Of 17 prisoners sentenced to death last year, just three were executed -- suggesting that the government is trying to legally retain the death penalty, but in practice carry out as few executions as possible.
Since taking power in 2000, President Chen Shui-bian (
However, the government has also been criticized for making little effort to educate and persuade the public on the matter.
Additionally, the ministry's polls indicate that opposition to the abolition of the death penalty drops to 40 percent if complementary measures -- such as sentencing limits and a threshold for parole for life imprisonment -- are also taken. But the government and the legislature have failed to get any such amendments approved.
But despite its inability to abolish capital punishment, the ministry has proposed policy goals to reduce the scope of cases in which the death penalty can be applied.
"The Supreme Prosecutor's Office has filed extraordinary appeals to the Supreme Court for prisoners sentenced to death, making every effort to keep them alive," Justice Minister Morley Shih (
"For those whose extraordinary appeals were rejected by the Supreme Court, the MOJ has also delayed their executions," Shih added.
Such appeals and delays explain why only three out of 17 criminals sentenced to death last year were actually executed, Shih said.
The ministry is also considering introducing a bill that would keep criminals given the death sentence under observation in jail for two years, with those who express full remorse for their crimes being eligible for life imprisonment.
By introducing such a law, Taiwan could join other countries which retain the death penalty in law but have virtually abolished it in practice. Many such countries have not carried out executions for years and are believed to have policies or established practice that prevents executions from taking place.
Shih added that the ministry is drafting amendments to the Criminal Code, which mandates the death penalty for some types of marine piracy. If that part of the law is revised, their would be no mandatory capital sentencing left in the Criminal Code.
Another offense that carried a mandatory death sentence -- kidnap leading to murder -- was amended in 2002 to carry a punishment of life imprisonment.
Despite the ministry's plans, last week it executed to brothers from Kaohsiung, Lin Meng-kai (
The Lin brothers were sentenced to death for cruelly murdering one man and critically injuring the man's brother, both the Lins' neighbors, over a trivial matter four years ago.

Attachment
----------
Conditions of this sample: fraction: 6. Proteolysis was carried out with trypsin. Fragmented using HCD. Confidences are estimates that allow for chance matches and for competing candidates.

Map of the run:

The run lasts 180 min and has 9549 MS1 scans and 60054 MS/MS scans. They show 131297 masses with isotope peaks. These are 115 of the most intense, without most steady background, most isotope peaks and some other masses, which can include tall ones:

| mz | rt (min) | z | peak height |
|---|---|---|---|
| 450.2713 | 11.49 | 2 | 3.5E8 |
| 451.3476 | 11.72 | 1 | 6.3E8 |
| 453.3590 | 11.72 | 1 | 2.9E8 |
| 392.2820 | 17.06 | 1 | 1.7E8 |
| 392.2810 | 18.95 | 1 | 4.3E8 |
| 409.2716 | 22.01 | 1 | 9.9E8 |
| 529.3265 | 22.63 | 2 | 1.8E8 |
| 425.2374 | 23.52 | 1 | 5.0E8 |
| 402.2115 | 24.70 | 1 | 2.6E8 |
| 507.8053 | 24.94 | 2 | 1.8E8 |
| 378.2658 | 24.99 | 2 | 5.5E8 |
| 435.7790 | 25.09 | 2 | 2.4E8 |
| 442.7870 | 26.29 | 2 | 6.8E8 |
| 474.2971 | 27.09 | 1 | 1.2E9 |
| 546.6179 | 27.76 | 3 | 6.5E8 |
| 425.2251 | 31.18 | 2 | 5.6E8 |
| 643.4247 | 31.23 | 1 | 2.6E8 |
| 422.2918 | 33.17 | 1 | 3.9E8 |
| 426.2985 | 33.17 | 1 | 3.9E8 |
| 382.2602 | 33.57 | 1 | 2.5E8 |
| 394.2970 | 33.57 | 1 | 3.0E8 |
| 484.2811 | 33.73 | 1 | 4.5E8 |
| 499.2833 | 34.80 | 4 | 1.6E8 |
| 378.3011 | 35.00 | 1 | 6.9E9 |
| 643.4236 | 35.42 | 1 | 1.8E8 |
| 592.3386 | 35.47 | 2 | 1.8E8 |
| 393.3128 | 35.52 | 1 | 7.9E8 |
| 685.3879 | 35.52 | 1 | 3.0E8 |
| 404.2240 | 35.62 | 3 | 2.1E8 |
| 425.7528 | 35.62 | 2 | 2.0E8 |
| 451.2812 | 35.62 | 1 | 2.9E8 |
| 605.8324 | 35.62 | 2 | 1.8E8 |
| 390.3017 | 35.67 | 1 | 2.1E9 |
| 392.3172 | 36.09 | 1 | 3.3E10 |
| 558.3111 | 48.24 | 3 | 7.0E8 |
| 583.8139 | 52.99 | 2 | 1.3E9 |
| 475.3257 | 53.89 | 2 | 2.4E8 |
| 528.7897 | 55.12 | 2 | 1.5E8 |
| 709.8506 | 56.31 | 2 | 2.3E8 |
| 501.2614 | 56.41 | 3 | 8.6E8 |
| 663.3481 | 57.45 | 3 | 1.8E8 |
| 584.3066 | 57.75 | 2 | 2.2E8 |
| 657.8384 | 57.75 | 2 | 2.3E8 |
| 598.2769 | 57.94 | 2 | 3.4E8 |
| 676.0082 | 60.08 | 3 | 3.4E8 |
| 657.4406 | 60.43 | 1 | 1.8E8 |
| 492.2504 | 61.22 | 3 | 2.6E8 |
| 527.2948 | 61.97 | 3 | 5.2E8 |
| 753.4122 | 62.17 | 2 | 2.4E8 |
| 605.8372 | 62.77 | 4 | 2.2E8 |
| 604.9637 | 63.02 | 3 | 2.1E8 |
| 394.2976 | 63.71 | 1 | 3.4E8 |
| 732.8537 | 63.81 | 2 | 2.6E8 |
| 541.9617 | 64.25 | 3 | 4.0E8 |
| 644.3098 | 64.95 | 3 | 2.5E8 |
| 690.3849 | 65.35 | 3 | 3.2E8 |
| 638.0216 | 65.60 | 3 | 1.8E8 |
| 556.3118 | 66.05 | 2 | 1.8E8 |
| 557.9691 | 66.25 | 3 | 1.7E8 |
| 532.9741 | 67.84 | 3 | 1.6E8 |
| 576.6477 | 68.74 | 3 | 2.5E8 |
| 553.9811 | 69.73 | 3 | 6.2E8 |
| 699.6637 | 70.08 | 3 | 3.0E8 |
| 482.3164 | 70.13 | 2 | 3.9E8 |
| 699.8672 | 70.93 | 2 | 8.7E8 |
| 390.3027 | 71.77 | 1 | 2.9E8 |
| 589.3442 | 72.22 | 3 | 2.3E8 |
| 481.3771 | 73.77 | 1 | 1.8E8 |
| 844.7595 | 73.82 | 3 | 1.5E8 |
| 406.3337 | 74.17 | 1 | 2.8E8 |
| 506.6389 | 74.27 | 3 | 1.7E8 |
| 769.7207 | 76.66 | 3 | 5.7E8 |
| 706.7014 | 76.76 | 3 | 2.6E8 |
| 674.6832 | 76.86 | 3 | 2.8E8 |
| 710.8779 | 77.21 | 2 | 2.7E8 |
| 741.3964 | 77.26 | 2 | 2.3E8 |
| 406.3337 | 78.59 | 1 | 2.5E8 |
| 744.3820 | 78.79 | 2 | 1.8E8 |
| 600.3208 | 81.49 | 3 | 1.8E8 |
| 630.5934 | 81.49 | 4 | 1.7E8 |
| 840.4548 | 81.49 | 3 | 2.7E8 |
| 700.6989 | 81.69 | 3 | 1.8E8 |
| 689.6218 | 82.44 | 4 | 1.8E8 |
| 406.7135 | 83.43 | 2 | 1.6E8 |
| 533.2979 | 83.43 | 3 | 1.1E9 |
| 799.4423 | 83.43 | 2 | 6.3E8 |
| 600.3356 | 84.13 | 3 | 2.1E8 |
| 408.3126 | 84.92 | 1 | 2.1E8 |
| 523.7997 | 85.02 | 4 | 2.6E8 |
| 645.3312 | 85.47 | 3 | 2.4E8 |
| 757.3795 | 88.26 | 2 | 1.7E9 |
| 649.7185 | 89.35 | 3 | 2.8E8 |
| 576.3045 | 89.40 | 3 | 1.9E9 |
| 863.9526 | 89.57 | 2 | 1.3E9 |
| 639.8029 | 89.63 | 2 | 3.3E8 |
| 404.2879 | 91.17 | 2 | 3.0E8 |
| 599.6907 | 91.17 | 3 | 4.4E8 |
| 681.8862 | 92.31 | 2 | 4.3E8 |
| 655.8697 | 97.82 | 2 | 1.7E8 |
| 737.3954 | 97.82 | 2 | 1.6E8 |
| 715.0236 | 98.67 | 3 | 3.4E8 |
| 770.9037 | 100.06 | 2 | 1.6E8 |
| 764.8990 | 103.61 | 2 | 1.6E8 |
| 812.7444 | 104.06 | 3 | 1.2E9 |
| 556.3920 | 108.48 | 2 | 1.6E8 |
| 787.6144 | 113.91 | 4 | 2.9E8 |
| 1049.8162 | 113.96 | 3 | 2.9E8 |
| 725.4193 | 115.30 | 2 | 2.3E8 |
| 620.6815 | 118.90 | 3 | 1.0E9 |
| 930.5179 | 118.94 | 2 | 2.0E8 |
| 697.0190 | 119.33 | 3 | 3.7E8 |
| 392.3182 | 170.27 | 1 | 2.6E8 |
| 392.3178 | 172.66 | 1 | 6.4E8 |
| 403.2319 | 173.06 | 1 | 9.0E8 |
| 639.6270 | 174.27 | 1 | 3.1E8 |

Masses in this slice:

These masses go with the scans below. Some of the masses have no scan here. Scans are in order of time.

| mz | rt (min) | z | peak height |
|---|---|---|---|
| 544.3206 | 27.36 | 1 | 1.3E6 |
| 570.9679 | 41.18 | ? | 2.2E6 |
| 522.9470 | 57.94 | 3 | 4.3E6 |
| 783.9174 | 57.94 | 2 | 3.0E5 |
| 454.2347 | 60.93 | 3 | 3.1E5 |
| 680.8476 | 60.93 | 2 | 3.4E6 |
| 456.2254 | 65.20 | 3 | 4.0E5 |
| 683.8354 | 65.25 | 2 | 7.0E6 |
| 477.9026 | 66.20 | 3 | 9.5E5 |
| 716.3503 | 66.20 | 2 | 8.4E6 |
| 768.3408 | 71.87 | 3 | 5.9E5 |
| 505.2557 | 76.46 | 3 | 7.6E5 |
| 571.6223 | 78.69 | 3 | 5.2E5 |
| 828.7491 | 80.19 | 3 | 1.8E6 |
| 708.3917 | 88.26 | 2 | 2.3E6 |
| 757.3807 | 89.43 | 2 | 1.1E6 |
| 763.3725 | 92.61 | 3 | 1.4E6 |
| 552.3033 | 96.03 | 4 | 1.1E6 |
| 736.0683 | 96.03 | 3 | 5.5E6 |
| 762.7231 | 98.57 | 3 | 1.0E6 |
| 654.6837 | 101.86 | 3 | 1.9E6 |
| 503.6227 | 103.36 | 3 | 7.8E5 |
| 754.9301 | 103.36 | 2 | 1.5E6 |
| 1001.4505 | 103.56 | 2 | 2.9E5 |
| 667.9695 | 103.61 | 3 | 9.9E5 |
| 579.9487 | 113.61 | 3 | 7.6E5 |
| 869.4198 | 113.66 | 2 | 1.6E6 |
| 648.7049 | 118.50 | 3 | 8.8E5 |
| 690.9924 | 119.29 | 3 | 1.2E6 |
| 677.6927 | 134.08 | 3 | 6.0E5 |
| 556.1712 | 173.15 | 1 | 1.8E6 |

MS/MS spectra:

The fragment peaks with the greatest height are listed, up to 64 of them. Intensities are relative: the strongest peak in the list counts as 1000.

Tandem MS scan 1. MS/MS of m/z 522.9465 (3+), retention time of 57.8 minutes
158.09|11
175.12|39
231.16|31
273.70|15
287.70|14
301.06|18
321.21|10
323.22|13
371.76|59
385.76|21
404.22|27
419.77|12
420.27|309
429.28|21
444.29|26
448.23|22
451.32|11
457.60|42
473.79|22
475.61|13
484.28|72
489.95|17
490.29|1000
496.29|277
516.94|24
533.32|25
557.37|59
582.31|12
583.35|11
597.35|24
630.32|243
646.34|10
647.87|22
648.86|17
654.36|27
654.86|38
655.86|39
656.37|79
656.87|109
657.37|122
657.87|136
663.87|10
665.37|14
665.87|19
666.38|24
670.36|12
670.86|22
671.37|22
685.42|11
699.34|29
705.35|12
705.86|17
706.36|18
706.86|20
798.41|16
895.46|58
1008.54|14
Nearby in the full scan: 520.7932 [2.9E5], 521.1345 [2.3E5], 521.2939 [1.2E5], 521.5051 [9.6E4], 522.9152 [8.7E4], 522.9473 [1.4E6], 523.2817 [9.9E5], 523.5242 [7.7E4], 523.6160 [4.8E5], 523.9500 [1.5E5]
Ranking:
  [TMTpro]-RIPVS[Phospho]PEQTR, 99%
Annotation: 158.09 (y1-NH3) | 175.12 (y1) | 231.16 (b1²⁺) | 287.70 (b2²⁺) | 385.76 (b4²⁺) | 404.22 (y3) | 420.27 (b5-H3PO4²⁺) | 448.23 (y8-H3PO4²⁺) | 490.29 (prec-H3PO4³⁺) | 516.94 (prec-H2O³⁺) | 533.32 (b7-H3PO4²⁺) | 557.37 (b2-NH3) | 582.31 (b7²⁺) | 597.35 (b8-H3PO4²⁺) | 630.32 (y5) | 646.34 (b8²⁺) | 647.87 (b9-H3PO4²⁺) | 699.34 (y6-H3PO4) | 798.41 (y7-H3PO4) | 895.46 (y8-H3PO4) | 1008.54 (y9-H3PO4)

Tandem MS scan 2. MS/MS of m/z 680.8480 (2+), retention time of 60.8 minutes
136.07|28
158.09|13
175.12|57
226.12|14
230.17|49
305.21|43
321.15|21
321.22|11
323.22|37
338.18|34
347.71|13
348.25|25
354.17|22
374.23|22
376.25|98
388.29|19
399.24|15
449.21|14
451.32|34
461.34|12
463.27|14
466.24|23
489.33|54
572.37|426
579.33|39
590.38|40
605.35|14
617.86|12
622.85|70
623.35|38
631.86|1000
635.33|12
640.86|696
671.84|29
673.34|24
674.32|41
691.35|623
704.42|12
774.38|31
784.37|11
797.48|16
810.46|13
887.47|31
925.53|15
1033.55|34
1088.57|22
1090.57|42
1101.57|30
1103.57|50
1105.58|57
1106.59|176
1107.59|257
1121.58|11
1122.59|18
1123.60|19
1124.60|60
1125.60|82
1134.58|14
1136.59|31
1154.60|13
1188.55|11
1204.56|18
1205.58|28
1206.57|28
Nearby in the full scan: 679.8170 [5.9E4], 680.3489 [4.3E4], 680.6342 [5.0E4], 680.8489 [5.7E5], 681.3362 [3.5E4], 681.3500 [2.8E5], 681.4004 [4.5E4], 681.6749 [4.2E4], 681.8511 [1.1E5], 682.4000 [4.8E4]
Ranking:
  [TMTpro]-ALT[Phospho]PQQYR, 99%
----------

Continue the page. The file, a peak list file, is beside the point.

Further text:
"Because the two Lins expressed no remorse during their trials, and even said they would take revenge on the victims' families if they were able to leave jail, the Supreme Court rejected their extraordinary appeal in June and the MOJ could not find other legal avenues of appeal," added Shih.
Last January, the ministry executed Wang Chung-hsing (
According to the ministry's records, the nation's annual number of executions has been decreasing for years. Thirty-two prisoners were executed in 1998, a number that shrank to just ten in 201, and only three each in 2004 and last year.
Shih said that Taiwan might not be able to abolish the death penalty soon, because a majority of the public believes that it deters crime more effectively than other punishments, and that without the death penalty, relatives of the victims of cruel crimes would not be given justice.
According to the global human-rights group Amnesty International, "while a total of 122 countries have abolished the death penalty in law or practice, 74 other countries and territories retain and use the death penalty, but the number of countries which actually execute prisoners in any one year is much smaller."
The organization said that based on publicly-available reports, at least 3,400 people are executed in China each year, but that the true number is thought to be much higher.
In March 2004 a delegate at the National People's Congress said that "nearly 10,000" people are executed every year in China, the organization added.
Agruments for an against the death penalty
*The existence of the death penalty is the only way to truly deter criminals and maintain social order.
*The death penalty is the only way to comfort members of a victim's family and society at large.